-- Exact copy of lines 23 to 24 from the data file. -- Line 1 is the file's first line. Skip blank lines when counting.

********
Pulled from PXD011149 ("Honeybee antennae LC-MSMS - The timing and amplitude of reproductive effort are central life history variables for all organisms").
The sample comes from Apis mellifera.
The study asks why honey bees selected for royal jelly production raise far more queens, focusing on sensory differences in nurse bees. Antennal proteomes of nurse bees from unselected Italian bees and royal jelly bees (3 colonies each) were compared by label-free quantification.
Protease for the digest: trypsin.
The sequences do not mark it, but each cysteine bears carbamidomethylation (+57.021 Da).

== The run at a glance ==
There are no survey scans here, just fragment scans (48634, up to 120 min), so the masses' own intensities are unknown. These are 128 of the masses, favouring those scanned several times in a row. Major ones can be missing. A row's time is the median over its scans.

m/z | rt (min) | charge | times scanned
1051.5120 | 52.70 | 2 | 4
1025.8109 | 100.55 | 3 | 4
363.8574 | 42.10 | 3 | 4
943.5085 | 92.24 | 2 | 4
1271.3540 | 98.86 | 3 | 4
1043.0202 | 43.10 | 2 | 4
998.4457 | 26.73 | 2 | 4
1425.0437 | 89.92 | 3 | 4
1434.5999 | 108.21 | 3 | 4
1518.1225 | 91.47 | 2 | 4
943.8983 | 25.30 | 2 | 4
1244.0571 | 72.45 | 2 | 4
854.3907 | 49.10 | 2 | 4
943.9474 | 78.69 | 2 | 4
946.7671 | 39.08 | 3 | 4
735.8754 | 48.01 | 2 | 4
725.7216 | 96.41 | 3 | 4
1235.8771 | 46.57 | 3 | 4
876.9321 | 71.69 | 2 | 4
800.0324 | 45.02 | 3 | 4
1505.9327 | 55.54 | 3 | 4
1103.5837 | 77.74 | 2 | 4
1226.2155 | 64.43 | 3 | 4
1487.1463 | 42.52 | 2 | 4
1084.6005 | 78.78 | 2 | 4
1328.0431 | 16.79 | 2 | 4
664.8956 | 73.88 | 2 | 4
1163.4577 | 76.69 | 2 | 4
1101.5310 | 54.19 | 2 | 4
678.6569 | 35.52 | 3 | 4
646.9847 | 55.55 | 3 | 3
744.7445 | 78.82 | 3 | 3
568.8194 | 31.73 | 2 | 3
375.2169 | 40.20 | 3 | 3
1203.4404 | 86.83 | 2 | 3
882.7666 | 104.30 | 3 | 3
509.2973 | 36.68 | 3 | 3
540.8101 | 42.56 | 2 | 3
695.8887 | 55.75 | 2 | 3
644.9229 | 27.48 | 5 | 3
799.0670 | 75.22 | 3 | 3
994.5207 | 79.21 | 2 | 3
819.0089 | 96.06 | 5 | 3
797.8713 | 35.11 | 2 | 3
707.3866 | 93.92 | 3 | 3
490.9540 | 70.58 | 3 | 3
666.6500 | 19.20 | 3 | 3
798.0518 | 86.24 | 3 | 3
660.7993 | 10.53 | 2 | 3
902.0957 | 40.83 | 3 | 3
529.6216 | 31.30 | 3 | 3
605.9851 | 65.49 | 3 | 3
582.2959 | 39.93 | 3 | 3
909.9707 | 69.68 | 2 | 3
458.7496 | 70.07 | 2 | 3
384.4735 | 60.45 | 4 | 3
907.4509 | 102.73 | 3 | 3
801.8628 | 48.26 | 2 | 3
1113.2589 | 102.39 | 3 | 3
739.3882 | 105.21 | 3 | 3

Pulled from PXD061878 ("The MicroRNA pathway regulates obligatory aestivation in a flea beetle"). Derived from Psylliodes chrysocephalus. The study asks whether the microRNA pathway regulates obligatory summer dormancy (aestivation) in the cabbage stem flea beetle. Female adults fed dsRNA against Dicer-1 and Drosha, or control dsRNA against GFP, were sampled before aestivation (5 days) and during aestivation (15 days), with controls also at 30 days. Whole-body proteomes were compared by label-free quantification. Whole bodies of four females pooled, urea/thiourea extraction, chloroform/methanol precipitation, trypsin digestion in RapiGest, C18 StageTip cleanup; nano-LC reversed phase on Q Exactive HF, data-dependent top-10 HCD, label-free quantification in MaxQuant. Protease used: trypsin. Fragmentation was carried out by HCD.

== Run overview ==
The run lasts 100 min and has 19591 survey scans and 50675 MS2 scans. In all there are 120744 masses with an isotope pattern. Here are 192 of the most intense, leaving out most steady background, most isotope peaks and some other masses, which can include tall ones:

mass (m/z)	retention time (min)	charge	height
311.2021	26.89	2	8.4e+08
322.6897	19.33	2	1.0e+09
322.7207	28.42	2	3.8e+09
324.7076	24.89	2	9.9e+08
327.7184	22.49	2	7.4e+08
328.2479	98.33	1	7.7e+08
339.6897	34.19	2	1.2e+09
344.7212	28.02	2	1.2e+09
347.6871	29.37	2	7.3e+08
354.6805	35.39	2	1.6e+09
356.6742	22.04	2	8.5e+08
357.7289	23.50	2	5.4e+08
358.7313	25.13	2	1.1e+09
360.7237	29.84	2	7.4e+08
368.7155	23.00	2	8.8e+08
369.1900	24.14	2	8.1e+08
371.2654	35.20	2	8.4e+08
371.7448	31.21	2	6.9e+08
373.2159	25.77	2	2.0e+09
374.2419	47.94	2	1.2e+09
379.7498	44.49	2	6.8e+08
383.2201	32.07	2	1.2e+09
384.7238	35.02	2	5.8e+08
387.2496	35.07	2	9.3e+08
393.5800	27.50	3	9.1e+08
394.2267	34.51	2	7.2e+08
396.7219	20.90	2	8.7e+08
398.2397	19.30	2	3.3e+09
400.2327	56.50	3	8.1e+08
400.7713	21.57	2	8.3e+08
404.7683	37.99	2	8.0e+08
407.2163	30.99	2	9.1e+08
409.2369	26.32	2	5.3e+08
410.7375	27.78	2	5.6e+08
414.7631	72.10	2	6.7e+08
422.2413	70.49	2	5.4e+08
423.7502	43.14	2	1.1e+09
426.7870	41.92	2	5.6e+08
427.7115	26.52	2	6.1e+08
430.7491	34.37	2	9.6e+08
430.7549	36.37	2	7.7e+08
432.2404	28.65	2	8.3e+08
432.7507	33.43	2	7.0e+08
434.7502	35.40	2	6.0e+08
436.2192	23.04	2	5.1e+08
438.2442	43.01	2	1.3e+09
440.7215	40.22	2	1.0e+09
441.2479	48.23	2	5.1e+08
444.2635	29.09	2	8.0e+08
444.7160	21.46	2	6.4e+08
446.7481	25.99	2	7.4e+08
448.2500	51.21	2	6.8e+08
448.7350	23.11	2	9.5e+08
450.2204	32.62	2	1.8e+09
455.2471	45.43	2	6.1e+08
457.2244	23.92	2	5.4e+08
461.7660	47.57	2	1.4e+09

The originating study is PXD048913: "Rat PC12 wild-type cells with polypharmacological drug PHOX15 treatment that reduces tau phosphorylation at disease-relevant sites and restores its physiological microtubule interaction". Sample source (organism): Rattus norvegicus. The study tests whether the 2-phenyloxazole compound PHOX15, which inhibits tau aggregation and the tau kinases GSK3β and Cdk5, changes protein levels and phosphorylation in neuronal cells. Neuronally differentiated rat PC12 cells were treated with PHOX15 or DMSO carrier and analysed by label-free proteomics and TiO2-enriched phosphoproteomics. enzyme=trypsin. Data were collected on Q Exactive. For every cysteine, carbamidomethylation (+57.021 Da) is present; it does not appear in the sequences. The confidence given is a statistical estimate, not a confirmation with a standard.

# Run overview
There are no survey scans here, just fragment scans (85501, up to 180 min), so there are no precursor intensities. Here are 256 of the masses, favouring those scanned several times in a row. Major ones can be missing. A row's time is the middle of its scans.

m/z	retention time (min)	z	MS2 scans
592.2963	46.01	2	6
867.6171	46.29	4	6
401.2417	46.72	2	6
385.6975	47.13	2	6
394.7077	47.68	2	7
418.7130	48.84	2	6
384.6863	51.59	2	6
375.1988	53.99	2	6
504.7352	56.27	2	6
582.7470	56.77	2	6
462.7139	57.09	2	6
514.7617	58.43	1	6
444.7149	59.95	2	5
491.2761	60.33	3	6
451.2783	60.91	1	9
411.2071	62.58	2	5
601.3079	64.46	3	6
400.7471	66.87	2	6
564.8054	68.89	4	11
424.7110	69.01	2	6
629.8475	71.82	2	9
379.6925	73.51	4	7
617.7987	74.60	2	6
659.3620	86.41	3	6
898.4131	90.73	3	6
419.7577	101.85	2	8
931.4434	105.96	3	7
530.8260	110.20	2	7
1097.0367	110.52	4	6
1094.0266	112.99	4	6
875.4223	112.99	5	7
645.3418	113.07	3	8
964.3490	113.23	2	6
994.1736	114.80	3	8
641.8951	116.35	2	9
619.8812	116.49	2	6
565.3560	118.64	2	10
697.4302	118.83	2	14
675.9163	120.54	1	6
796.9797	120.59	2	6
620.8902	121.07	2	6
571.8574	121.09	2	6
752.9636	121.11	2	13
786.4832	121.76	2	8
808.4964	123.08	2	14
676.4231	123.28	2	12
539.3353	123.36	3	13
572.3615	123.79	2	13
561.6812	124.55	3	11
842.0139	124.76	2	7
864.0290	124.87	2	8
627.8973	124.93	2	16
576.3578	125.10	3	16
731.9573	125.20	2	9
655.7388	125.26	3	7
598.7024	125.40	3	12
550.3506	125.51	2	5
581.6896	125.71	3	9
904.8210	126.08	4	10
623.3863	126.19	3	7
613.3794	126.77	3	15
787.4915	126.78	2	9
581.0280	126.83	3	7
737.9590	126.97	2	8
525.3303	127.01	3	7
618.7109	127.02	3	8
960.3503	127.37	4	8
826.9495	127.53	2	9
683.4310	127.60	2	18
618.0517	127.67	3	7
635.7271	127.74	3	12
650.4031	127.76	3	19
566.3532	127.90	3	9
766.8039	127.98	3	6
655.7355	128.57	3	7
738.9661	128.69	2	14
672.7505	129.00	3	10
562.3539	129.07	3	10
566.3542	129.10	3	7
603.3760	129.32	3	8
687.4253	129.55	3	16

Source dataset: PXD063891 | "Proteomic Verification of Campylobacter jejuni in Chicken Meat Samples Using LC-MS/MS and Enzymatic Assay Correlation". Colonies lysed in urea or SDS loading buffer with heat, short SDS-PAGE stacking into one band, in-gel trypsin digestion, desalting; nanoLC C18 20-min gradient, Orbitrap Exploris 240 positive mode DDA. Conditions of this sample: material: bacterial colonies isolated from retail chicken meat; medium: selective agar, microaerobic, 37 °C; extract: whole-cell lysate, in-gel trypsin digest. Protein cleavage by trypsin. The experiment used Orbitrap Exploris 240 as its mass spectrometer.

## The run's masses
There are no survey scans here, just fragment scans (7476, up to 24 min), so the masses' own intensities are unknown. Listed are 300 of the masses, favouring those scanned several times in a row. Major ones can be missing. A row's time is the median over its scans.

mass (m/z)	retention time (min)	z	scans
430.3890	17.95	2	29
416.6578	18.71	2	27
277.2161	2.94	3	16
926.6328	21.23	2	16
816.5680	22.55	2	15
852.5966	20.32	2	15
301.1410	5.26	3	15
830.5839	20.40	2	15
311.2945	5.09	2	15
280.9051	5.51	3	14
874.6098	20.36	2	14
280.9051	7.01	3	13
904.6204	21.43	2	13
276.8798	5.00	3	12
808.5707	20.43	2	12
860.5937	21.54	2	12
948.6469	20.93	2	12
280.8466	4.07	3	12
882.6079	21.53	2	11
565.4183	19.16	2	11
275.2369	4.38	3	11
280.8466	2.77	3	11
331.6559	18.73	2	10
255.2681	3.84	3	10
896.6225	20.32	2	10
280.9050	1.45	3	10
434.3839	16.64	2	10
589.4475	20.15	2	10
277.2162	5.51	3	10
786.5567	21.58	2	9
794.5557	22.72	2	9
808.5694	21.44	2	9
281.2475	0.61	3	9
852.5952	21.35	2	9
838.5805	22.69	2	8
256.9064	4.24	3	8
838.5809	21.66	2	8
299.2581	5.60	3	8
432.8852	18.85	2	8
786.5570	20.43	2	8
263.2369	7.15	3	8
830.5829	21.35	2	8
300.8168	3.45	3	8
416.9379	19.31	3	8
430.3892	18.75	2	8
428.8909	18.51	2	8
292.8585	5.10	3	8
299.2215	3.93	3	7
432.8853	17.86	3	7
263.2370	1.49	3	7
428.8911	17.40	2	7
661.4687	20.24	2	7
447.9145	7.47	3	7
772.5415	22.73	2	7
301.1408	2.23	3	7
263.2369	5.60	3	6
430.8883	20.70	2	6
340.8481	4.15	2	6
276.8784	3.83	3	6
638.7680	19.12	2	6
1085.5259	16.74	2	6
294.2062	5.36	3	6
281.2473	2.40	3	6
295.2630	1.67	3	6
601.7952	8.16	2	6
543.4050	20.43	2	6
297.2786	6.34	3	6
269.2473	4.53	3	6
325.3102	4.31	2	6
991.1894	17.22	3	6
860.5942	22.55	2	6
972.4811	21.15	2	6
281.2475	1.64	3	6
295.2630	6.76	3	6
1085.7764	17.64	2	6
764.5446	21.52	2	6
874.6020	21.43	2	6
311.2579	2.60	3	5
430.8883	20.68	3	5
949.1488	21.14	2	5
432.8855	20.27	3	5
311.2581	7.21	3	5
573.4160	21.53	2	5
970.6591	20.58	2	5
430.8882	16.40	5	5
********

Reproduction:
946.7671 | 39.08 | 3 | 4
735.8754 | 48.01 | 2 | 4